Watermelon Radish

Watermelon Radish

WHAT IN THE WORLD IS A WATERMELON RADISH?!?

The Watermelon radish is a member of the mustard family, which includes arugula, broccoli and turnips. The watermelon radish has an edible round white root with a green stem and leaves. The watermelon radish’s inside flesh is rimmed in white with a dark pink circular pattern, resembling a watermelon. The inside of the Watermelon radish is crisp and sweet, with a mild, peppery taste.

SEASONS/AVAILABILITY

Growing watermelon radishes is as easy to grow as other radish varieties, and can be ordered through online seed catalogs. Watermelon radishes are available all year long, with a peak growing seasons in the spring and late fall. High temperatures and warm soil can have an effect on the radish’s flavor, making the fruit taste bitter.

NUTRITIONAL VALUE

The fruit, root and leaves of the watermelon radish provide an excellent source of fiber, vitamin C and other nutrients.

SELECTING AND SERVING

At the grocery store, you should select watermelon radishes that are firm, without bruises or cracks. Watermelon radishes can be served fresh or cooked, hot or cold. Cooking the watermelon radish will enhance its natural sweetness. This fruit’s vibrant color is perfect for topping salads and sandwiches.

PICKLED WATERMELON RADISHES RECIPE; yields 1 cup

  • 1 to 2 watermelon radishes
  • ½ cup of distilled white vinegar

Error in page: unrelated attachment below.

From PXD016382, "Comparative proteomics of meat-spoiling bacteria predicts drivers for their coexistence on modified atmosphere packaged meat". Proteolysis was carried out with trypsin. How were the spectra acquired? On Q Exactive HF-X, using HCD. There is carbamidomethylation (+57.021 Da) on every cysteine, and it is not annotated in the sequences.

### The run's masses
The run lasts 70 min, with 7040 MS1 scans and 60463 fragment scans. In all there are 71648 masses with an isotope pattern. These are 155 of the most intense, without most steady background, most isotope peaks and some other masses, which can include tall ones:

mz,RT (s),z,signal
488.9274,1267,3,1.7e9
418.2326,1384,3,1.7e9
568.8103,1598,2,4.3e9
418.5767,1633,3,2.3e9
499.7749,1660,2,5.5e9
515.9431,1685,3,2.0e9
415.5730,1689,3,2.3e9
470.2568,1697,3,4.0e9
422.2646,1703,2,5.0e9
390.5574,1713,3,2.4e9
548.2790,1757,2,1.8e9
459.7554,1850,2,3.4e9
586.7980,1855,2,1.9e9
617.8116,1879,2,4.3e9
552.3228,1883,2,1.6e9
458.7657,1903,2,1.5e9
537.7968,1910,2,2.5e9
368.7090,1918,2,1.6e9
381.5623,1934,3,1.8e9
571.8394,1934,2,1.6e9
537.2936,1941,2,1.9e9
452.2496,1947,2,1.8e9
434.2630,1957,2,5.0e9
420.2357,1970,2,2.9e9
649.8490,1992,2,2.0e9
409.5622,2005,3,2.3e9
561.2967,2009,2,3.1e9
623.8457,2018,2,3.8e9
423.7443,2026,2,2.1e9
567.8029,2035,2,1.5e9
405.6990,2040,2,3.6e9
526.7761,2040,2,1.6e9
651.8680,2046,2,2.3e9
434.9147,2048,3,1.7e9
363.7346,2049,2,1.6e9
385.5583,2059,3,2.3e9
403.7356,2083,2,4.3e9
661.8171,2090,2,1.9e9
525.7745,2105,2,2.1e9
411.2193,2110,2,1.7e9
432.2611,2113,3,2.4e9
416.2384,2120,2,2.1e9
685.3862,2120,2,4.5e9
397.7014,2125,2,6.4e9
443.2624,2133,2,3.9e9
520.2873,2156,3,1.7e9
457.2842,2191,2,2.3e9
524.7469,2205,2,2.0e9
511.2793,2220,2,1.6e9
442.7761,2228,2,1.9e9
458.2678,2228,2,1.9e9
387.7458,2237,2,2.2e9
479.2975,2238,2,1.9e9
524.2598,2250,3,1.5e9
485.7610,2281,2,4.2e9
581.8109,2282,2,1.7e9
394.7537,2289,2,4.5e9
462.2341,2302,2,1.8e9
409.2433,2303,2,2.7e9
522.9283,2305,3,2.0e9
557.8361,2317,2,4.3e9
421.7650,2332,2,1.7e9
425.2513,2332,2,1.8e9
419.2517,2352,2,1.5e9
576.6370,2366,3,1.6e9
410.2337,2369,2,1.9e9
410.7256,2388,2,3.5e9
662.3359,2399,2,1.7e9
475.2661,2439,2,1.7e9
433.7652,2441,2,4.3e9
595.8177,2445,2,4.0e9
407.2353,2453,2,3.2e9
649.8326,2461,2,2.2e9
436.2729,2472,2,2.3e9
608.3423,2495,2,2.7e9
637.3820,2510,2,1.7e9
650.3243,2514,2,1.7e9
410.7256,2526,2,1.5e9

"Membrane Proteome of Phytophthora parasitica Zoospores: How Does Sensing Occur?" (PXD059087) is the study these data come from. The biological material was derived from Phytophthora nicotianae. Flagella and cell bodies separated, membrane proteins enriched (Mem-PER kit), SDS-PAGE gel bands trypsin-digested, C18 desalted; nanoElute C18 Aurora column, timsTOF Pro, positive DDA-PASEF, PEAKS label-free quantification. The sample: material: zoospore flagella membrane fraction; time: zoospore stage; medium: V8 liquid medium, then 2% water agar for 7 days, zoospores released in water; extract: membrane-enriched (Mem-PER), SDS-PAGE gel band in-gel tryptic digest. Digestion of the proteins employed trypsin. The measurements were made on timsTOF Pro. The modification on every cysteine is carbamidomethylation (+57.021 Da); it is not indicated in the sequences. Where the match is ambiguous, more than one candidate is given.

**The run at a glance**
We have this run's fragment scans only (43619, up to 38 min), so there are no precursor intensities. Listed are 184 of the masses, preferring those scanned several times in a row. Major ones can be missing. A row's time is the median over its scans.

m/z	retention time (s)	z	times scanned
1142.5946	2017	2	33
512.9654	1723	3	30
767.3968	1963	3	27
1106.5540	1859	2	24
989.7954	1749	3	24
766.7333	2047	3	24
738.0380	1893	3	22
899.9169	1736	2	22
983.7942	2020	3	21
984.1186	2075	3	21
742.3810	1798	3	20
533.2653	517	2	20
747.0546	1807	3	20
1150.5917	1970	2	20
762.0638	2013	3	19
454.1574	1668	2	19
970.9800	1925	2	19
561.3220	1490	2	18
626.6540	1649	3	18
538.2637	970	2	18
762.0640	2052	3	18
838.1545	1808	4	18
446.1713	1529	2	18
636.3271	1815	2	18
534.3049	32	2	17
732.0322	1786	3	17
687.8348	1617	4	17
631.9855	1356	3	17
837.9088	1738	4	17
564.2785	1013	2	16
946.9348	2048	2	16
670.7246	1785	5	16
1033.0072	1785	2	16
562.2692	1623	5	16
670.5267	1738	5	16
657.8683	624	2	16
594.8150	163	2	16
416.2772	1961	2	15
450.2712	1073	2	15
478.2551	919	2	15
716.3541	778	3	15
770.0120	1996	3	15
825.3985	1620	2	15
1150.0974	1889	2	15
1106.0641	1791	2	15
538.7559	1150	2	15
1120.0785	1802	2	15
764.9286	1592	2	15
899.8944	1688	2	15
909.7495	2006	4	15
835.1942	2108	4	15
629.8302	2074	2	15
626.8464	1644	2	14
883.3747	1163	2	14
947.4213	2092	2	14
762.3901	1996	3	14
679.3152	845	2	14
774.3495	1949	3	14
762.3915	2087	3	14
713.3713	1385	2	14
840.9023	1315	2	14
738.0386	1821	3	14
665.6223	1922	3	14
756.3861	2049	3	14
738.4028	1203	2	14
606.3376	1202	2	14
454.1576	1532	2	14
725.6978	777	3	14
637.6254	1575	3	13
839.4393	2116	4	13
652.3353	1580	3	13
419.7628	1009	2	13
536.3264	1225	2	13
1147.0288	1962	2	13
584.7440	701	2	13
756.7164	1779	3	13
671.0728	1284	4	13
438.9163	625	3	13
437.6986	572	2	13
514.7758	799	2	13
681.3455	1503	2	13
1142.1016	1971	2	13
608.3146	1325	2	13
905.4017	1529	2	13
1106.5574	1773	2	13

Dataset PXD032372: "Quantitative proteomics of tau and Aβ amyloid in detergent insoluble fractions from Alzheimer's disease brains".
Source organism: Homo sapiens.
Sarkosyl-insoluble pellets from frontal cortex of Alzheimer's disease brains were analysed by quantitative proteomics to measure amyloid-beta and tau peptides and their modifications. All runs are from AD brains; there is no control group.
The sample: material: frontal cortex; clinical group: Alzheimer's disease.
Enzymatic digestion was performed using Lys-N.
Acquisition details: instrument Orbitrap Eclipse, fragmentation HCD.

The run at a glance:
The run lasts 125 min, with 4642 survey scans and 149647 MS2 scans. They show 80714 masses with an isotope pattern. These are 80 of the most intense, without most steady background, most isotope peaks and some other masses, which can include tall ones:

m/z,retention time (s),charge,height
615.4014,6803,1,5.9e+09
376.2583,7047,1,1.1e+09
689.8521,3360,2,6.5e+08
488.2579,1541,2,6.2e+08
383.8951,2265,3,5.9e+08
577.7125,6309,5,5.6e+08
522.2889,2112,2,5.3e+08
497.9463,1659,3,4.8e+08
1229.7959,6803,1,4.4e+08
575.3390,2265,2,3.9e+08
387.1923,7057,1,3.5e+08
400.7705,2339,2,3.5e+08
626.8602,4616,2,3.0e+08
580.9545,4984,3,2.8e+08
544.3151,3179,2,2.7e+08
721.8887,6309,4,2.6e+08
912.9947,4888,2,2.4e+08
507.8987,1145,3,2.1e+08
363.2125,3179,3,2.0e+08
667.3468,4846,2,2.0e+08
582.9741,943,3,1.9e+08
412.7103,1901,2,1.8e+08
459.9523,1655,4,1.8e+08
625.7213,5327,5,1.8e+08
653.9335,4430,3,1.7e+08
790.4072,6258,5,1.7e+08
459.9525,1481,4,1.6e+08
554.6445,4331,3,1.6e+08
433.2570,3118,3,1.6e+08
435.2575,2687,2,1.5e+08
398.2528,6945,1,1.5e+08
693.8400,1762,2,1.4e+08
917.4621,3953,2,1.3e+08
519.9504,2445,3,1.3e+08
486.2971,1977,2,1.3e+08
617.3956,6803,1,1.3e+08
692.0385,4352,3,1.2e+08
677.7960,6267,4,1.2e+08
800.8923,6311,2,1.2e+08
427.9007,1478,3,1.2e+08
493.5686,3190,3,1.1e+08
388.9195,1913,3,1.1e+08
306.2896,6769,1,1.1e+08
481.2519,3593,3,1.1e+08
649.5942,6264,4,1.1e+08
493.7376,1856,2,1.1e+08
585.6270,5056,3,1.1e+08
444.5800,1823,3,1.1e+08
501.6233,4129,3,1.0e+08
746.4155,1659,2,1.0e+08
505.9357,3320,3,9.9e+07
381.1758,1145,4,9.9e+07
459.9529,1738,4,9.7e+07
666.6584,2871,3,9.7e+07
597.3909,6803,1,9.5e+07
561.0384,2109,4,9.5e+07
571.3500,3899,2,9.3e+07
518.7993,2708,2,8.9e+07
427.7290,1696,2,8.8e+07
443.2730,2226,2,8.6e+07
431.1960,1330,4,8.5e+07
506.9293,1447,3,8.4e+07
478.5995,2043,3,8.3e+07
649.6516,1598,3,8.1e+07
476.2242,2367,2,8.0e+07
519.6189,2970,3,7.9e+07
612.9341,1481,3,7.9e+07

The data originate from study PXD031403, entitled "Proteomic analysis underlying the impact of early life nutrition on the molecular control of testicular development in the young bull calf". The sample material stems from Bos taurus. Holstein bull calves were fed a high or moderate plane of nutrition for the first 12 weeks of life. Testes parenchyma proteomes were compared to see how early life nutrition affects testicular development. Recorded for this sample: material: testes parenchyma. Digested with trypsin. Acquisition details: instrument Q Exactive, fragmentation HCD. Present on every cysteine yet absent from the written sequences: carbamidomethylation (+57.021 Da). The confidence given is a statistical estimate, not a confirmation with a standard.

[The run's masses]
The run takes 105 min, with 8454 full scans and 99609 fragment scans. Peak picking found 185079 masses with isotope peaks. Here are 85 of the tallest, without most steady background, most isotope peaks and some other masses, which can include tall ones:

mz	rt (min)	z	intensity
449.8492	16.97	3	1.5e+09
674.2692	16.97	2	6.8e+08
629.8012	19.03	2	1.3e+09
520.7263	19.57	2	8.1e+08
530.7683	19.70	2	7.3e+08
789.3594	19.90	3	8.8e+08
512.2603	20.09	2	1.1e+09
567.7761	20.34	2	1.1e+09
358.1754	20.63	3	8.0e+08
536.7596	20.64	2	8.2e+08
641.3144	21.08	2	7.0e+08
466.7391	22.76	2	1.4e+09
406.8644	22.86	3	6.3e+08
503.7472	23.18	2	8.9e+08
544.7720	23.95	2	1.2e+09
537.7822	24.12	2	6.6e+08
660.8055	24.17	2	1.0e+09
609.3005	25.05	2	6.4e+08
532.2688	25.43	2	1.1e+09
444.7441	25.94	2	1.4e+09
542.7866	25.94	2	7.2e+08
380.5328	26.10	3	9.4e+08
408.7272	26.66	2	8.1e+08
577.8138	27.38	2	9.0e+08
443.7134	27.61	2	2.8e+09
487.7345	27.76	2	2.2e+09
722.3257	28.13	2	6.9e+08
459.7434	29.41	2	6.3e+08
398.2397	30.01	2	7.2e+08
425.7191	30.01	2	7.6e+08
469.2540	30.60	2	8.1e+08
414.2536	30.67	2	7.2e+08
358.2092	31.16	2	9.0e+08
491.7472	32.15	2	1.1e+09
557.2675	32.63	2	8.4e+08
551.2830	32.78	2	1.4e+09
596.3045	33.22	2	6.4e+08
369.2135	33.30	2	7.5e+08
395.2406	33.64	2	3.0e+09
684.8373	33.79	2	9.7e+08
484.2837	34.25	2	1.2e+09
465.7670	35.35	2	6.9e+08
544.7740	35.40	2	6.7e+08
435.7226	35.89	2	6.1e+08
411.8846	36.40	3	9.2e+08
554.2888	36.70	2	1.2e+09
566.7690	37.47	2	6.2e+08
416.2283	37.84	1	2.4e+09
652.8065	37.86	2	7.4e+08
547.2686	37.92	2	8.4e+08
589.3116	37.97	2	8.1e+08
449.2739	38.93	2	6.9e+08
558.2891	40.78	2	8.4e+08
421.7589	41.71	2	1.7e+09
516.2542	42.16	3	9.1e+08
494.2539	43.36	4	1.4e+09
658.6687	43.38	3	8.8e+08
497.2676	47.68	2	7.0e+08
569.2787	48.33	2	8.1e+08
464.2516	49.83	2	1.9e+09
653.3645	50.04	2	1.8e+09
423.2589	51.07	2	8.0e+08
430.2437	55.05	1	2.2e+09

• ½ cup of water
  • 1 teaspoon of sugar
  • 1 teaspoon of salt
  • ½ teaspoon peppercorns, lightly crushed
  • 2 cloves of garlic, peeled
  1. Thoroughly wash radishes, slice into ½ inch thick discs, and place into clean canning jar.
  2. In a medium saucepan, bring water, vinegar, sugar, salt, garlic and peppercorns to boil. Simmer one minute. Pour hot liquid over radishes in canning jar.
  3. Let cool to room temperature, top with canning lid and store in the refrigerator.

The watermelon radish is a low maintenance, easy to grow plant. Only a basic level of care is required to ensure that the watermelon radish thrives. Taking care of your radish plant’s basic growing needs (soil, sun and water) will result in a strong plant that will make a vibrant and healthy addition to your summer recipes.

Author: Laurie B. Osgood Osgoodlb@ufl.edu

Laurie B. Osgood is the Family and Consumer Sciences Agent at the Gadsden County Extension office. You can contact her at: (850) 662-3287   http://gadsden.ifas.ufl.edu,